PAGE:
Rough out the elements. Then comes the creative work of sketching a solution. We do this at a higher level of abstraction than wireframes in order to move fast and explore a wide enough range of possibilities. The output of this step is an idea that solves the problem within the appetite but without all the fine details worked out.
Address risks and rabbit holes. Once we think we have a solution, we take a hard look at it to find holes or unanswered questions that could trip up the team. We amend the solution, cut things out of it, or specify details at certain tricky spots to prevent the team from getting stuck or wasting time.
Write the pitch. Once we think we’ve shaped it enough to potentially bet on, we package it with a formal write-up — AKA a memo or pitch. The memo summarizes the problem, constraints, solution, rabbit holes, and limitations. It goes to the betting table for consideration. If the project gets chosen, the pitch can be re-used at kick-off to explain the project to the team.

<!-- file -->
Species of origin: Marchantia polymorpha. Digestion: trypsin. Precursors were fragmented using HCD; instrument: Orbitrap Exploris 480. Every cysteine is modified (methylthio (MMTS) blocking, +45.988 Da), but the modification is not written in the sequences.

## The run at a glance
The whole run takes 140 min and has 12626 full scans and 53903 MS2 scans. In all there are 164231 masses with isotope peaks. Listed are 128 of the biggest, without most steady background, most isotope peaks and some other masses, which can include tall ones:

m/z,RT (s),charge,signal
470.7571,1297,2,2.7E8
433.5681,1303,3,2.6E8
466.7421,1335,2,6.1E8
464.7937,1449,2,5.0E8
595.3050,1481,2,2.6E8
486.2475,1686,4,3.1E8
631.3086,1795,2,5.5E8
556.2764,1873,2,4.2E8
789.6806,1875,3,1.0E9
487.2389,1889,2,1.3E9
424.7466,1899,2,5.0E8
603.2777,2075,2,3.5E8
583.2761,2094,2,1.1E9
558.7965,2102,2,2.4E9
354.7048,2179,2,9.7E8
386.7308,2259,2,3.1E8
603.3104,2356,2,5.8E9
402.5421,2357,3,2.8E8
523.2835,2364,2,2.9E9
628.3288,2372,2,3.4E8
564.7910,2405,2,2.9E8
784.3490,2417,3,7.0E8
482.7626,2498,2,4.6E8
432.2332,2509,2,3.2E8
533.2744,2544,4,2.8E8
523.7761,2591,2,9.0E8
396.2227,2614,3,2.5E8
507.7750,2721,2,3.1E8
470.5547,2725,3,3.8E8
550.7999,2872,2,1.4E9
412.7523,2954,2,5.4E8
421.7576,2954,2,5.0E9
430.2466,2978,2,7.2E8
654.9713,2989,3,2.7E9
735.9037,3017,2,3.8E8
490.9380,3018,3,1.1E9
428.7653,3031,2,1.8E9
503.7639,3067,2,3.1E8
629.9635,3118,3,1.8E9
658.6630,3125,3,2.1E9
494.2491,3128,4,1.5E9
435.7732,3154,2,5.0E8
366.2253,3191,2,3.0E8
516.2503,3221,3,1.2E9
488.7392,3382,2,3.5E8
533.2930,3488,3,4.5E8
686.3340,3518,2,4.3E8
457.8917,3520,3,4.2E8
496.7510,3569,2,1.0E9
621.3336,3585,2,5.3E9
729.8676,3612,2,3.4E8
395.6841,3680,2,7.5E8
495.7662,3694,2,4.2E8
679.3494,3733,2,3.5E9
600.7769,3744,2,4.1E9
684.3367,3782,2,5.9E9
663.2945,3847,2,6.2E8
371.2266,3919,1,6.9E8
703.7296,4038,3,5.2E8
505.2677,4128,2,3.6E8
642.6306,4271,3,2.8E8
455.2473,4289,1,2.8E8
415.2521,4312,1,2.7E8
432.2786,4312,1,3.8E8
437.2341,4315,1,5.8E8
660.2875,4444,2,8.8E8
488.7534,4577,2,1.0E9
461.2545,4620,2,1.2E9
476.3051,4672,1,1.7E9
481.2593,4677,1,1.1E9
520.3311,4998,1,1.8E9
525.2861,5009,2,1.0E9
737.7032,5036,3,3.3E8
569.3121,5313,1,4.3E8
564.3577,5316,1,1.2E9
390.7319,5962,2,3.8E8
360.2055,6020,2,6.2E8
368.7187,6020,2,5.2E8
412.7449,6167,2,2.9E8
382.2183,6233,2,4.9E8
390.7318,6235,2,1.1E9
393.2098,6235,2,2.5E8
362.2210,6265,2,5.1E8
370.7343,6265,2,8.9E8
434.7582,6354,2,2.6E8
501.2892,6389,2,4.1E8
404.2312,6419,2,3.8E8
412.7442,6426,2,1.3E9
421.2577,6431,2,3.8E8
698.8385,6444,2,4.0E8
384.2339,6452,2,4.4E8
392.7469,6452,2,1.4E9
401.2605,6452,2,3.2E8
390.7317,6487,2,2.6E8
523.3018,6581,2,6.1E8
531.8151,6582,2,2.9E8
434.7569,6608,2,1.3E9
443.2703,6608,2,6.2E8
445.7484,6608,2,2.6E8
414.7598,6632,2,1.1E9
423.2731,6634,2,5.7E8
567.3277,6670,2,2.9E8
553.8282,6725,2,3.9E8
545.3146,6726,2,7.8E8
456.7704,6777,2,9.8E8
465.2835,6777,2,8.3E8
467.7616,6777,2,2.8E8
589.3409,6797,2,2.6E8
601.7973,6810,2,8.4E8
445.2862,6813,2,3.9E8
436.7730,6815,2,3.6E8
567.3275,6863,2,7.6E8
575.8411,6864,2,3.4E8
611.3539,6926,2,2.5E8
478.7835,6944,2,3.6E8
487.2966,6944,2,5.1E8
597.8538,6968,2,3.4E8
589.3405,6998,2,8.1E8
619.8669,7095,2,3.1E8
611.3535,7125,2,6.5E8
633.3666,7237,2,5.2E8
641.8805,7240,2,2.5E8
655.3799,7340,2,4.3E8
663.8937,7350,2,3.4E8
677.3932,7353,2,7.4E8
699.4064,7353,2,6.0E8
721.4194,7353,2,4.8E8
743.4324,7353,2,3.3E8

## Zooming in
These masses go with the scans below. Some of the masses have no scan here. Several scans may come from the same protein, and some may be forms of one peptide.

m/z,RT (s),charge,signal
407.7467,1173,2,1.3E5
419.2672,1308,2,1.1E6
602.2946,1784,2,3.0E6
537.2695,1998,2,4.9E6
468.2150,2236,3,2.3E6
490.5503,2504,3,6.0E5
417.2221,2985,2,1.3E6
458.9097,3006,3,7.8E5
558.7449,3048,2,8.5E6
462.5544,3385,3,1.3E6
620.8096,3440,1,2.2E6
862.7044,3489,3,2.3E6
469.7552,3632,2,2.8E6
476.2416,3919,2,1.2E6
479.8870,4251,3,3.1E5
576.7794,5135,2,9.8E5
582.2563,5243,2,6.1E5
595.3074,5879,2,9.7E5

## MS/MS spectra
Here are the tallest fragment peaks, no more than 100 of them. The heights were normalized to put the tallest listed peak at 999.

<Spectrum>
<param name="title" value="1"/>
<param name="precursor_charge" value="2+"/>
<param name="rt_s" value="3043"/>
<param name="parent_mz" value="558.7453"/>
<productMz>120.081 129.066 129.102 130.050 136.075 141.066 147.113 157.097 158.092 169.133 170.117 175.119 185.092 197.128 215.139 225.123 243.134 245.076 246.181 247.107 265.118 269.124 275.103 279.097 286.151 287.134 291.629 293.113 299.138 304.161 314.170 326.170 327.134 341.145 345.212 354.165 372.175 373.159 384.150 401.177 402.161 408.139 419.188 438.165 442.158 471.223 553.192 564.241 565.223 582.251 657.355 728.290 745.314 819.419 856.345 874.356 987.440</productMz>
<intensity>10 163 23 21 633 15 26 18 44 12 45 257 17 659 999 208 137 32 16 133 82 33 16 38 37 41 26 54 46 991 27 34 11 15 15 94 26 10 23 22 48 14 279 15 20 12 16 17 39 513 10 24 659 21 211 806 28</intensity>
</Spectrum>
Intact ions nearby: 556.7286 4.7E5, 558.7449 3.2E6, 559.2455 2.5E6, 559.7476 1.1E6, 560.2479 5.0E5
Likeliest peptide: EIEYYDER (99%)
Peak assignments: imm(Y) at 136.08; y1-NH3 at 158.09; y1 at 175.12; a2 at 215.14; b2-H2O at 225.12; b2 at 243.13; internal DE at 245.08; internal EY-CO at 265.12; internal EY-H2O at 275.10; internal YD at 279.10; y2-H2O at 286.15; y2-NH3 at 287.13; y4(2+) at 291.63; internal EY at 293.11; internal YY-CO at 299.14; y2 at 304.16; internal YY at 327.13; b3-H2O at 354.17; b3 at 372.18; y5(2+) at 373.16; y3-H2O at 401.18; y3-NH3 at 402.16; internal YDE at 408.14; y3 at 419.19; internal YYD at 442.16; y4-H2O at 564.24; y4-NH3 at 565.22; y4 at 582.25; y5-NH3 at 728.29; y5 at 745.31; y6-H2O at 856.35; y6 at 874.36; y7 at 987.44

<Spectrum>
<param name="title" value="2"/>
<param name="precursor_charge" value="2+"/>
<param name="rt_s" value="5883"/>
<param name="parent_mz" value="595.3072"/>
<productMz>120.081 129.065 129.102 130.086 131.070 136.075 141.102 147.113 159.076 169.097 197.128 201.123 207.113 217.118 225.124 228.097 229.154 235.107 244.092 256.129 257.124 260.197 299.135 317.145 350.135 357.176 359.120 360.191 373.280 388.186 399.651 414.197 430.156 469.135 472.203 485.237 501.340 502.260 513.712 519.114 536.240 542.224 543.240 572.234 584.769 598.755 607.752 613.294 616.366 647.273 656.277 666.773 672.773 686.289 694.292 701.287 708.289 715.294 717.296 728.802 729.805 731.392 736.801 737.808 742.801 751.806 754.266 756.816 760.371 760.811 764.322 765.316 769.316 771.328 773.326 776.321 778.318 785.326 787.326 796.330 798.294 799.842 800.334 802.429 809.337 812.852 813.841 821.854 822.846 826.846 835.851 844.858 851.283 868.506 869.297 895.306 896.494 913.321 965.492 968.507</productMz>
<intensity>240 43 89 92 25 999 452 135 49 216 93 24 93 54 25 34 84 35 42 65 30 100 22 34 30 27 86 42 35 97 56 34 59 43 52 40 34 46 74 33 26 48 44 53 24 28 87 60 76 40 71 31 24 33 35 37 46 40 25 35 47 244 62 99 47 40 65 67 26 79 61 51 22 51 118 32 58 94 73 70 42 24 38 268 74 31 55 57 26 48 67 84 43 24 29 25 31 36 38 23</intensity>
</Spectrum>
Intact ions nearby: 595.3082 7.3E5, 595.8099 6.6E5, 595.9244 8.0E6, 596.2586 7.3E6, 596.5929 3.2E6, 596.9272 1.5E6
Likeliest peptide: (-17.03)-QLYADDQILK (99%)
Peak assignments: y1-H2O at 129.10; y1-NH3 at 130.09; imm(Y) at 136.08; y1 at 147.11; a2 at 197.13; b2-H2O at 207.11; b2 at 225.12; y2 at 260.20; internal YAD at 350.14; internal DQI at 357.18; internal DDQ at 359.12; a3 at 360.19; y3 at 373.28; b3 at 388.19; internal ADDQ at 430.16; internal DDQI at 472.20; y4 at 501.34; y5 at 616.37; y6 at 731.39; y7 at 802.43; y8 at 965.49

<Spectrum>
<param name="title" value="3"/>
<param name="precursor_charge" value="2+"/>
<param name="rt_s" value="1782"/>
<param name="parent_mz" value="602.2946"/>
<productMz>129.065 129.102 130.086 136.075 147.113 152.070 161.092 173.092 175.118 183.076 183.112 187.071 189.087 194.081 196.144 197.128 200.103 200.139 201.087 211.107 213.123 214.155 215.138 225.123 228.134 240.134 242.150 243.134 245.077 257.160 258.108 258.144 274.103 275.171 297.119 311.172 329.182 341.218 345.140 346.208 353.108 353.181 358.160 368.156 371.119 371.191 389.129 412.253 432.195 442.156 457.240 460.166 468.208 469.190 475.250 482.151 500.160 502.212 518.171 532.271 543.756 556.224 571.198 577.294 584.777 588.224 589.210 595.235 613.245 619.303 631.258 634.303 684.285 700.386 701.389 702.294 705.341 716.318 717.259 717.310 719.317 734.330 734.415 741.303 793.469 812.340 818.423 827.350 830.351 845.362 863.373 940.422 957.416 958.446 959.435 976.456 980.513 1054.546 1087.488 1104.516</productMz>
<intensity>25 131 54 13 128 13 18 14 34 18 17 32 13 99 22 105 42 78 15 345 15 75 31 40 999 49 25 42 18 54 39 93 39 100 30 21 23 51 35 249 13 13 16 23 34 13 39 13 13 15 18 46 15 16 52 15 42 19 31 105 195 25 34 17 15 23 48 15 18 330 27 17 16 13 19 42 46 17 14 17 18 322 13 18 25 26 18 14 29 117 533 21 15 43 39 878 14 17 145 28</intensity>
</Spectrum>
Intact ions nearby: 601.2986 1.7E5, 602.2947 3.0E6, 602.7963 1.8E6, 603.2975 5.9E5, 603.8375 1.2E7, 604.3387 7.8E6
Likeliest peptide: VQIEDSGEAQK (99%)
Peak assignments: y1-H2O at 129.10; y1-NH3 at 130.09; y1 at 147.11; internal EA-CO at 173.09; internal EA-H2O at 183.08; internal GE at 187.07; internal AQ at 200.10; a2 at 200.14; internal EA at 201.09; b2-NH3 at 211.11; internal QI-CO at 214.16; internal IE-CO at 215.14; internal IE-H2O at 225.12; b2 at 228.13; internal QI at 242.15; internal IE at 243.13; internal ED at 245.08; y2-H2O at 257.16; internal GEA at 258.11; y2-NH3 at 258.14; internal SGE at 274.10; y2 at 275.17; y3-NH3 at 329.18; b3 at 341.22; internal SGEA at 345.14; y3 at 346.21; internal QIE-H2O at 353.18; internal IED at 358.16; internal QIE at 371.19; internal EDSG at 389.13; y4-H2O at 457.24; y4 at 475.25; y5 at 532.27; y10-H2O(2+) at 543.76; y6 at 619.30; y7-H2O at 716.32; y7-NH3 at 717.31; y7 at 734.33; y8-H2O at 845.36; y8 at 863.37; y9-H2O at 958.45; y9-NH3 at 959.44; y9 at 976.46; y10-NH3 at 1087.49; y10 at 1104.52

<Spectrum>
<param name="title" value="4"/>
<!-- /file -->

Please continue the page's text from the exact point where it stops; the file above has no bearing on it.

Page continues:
Basecamp have a really comprehensive (free) e-book around product development and shipping work that matters. I haven’t finished it yet, but below is the chapter that talks about product shaping.
⛏️ Source + dig deeper: Principles of Shaping, by Ryan Singer (via Shape Up: Basecamp)
And that’s it for this week! If you learned anything or just enjoyed this weekly summary, tap the little heart button below so more people can find it ❤, and please share it with a friend or two!
I also just want to say — thank you so much for reading, being here, and just overall supporting this project. 🙏 I’m really loving this, and I’m super grateful.
On that note — have a wonderful weekend, and I’ll see you in a week!
Did you miss the latest deep dive on Stripe? Catchup here…
How Stripe Grows:
What we can learn about solving hard problems, wizards, going deep on problems and moving fast, building products at the right time, and becoming masters at moat building.